As the risks of climate change become more apparent, financial institutions are facing pressure from both regulators and their own clients to demonstrate a proactive approach to the issue.

August 17, 2021

Climate Stress Tests #1: Carbon Accounting for Loan Books – A Primer

As the harmful effects of human-induced climate change become more apparent, all sectors of the economy will need to make major adjustments to their business model. In a series of three reports, the ISS ESG Climate Solutions team examines the topic of Climate Stress Testing. What steps do financial institutions need to take to stay on top of climate risks?

In July, flash floods devastated parts of Germany and Belgium. Shortly thereafter, China’s Henan province faced the same fate. Hundreds of people died and many more lost their belongings. As the global climate is warming, events like these are becoming increasingly likely. The European Commission’s Joint Research Centre estimates a 6-fold increase in river flood losses alone by 2100. Other hazards such as tropical cyclones, droughts, and heat waves are also expected to become more frequent. It is therefore no surprise that governments across the world are starting to discuss climate-related policies in earnest. For many regulators, the benchmarking of greenhouse gas (GHG) emissions across industries is an important starting point.

As all sectors of the economy need to decarbonize in order to prevent dangerous climate change, the attention is not only on high-polluting industries such as the oil and gas sector. It also extends to financial services companies, even though these don’t have high direct Scope 1 or high indirect Scope 2 emissions arising from their energy consumption. However, they do provide financing for other industries, with these indirect emissions generally being categorized as Scope 3 emissions (more specifically as Scope 3, Category 15, which includes investment and lending activities as well as advisory services).

ISS ESG analysis finds that currently only about 20% of companies in the finance sector report their Scope 1 and 2 emissions to a sufficient degree. Far fewer report on their Scope 3 emissions or estimate how they or their borrowers are impacted by climate change. The risks are not uniformly distributed either, varying significantly from one location to another. As the figures below highlight, companies around the world are exposed to significant risk due to climate change by 2050. Banks that lend to these companies are therefore indirectly affected through an increased probability of default and higher losses given default. This means that a more detailed loan book analysis of climate risks can prove crucial for the financial sector.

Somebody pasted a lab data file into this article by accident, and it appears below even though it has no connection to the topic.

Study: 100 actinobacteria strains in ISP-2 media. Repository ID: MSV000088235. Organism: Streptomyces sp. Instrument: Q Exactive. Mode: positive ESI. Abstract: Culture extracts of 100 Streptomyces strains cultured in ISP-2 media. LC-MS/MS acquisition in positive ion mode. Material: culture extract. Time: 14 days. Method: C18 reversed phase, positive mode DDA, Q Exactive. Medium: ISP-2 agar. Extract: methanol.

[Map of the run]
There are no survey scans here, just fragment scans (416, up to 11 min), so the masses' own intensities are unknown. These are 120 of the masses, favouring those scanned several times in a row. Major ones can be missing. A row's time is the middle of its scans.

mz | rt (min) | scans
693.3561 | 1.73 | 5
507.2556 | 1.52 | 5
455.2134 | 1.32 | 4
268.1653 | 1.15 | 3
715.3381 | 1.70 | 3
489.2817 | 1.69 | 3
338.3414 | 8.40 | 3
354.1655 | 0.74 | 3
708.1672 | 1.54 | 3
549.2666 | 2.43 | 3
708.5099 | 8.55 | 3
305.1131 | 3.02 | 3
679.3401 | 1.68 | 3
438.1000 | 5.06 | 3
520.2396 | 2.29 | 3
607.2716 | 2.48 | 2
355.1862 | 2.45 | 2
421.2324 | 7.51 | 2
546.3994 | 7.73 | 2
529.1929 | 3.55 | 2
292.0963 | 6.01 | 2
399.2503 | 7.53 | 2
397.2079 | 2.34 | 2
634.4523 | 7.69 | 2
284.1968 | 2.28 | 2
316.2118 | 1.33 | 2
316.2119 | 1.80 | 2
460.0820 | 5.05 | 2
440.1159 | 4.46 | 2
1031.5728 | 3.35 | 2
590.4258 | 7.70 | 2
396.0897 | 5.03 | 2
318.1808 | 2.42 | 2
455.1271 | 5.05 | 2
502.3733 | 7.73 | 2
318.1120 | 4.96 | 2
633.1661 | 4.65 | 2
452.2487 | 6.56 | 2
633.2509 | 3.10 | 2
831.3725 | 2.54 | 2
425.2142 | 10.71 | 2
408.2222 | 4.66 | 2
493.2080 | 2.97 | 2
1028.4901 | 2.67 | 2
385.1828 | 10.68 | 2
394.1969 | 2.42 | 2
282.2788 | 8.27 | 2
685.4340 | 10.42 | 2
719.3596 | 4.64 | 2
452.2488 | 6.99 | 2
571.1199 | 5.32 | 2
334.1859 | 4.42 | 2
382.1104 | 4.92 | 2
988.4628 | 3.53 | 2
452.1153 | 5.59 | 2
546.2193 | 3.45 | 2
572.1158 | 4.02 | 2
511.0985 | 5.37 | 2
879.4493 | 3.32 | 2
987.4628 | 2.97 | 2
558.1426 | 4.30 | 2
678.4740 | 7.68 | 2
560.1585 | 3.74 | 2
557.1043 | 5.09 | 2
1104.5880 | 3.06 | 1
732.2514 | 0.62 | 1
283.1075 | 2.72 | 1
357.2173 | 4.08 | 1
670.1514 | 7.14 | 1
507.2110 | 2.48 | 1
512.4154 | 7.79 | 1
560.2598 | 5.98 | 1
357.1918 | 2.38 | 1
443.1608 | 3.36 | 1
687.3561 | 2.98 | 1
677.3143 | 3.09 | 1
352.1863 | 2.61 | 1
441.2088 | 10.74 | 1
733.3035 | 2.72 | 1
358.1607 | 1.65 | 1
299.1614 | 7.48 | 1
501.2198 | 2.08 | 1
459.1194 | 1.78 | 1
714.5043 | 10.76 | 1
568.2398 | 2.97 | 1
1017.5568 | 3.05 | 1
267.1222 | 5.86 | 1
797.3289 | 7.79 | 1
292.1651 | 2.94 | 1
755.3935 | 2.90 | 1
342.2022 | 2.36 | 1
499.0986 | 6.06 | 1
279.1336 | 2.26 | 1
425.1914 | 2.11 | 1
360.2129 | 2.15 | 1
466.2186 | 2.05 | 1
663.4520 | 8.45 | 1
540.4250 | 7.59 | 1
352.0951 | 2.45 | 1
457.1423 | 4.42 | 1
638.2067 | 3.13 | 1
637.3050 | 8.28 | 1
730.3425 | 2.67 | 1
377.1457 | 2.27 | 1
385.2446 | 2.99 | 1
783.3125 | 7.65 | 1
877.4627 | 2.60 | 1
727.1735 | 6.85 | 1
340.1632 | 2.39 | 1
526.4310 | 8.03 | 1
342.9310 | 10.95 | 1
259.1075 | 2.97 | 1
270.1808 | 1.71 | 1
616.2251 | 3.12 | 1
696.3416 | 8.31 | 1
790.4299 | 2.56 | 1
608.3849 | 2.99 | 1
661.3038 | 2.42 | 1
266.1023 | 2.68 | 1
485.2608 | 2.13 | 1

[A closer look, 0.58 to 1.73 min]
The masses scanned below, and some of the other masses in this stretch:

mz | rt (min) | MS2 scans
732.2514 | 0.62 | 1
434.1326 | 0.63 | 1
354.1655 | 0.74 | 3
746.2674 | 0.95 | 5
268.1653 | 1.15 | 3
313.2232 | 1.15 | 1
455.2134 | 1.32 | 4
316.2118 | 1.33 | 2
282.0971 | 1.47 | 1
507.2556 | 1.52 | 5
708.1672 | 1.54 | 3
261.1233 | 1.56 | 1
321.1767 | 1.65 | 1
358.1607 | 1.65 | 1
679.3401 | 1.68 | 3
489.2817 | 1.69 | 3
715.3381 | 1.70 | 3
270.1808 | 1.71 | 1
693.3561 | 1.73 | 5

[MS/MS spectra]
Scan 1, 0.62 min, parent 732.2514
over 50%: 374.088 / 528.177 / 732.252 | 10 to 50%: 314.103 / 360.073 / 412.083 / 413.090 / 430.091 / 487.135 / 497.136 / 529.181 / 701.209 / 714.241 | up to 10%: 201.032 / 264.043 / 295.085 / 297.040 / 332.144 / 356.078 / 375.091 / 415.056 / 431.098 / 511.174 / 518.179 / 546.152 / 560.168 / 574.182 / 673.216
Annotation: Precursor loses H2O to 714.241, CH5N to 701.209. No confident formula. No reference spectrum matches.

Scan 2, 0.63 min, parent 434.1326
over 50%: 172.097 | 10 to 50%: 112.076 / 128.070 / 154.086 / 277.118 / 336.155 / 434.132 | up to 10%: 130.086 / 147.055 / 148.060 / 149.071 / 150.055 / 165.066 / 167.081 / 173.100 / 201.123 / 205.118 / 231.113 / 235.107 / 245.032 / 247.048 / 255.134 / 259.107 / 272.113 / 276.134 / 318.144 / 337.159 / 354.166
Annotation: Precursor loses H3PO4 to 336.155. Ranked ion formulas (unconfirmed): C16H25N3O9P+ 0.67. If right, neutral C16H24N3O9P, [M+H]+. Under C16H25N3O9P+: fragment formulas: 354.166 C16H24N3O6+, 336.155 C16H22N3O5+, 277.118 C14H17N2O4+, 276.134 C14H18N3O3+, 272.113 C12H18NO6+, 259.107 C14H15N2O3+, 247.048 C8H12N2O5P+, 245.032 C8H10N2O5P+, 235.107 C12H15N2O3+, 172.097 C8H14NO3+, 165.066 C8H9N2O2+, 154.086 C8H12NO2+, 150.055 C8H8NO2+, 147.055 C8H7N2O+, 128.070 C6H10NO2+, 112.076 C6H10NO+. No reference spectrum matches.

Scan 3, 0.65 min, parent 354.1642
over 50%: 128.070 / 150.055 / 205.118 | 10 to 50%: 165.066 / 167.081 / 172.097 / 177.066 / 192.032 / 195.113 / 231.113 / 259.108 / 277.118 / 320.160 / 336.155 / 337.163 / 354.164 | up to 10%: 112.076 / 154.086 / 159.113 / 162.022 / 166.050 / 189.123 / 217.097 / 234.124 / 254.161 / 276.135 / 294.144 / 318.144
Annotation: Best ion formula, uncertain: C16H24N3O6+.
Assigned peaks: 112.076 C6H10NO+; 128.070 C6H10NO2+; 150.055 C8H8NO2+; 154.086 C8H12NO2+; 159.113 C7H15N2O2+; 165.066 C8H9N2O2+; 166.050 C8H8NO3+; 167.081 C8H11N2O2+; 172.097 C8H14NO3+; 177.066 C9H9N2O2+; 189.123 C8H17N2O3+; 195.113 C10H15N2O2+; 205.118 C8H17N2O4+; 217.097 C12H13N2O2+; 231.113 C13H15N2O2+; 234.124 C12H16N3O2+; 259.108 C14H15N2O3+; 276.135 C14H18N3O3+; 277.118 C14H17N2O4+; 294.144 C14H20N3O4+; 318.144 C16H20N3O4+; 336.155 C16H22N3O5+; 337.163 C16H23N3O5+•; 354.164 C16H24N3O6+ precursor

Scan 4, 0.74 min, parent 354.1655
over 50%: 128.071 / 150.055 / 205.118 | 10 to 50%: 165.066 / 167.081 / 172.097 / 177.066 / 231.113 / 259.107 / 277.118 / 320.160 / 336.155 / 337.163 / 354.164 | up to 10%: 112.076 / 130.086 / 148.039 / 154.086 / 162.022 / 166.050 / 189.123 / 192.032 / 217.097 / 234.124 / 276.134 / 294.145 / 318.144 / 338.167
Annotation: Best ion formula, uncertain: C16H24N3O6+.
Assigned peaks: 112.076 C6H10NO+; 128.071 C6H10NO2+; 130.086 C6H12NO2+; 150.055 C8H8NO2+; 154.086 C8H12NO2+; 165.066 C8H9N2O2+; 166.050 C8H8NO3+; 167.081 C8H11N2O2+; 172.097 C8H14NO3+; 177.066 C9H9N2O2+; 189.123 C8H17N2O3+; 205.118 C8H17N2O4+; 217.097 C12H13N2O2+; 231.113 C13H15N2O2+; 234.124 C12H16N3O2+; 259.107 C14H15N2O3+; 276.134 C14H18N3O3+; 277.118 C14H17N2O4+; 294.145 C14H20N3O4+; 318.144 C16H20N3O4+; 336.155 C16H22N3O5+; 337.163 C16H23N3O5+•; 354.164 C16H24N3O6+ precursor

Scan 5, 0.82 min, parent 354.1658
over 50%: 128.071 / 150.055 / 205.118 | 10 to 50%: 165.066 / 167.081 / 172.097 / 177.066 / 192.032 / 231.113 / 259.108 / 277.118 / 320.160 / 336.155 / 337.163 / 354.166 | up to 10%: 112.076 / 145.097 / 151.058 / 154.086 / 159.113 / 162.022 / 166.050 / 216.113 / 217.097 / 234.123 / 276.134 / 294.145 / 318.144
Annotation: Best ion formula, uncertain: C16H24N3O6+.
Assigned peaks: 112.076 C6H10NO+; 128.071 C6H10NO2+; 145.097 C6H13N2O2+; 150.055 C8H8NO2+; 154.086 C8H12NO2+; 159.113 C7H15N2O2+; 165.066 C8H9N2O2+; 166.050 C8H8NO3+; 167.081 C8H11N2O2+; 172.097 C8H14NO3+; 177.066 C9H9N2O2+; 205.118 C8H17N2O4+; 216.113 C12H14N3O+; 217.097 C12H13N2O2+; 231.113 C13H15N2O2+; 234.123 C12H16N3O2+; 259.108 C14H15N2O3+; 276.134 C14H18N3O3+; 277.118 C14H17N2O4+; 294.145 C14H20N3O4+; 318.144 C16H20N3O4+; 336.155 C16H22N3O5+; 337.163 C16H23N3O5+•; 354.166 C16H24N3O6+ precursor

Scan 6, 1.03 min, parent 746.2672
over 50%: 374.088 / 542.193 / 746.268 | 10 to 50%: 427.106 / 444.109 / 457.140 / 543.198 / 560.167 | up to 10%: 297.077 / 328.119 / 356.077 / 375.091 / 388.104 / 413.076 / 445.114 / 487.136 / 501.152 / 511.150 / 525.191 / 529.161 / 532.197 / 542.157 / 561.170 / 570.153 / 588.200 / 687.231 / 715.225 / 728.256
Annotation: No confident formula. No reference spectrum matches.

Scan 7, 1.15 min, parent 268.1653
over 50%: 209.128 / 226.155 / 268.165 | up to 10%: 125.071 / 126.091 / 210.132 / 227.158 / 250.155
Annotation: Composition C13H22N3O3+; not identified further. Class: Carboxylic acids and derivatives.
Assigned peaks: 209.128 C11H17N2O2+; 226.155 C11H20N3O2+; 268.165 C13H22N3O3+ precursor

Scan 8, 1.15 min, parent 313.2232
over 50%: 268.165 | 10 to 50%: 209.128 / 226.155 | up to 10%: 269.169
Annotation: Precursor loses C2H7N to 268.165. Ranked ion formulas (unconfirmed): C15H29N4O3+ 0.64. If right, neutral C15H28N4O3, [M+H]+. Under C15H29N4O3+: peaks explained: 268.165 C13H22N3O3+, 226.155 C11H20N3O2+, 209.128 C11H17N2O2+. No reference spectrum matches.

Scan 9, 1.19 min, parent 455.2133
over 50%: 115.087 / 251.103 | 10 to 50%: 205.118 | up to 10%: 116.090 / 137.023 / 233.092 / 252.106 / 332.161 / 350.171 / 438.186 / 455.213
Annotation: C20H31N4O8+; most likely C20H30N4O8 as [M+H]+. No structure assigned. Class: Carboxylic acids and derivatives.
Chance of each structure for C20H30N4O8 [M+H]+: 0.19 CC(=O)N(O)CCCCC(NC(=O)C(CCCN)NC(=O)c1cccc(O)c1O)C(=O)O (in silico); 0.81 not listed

Source: ISS ESG Climate Solutions

Why Assess GHG Emissions?

First, as alluded to above, there is an increasing regulatory push for climate-related disclosure. Disclosure of financial institutions’ GHG emissions is beginning to be mandated in several major global markets. Institutions that proactively assess their financed emissions can shape regulatory requirements and ensure that they stay in compliance with all applicable laws. 

Source: ISS ESG Regulatory Solutions

Second, as climate change is gaining more and more public attention, financial institutions are attracting increased scrutiny from clients and investors alike. This goes hand in hand with greater risk of both direct and indirect litigation. The financial institutions themselves might be directly subject to regulatory action, for example due to misrepresentation of their environmental due diligence processes. In addition, their borrowers’ ability to make timely payments in full might be impaired due to issues such as breaches of existing pollution limits, thus indirectly affecting the bank as a lender. Since this poses an increasingly material risk, financial institutions can make a first assessment of their risk by estimating their GHG footprint and identifying debtor companies that emit significantly more than their peers.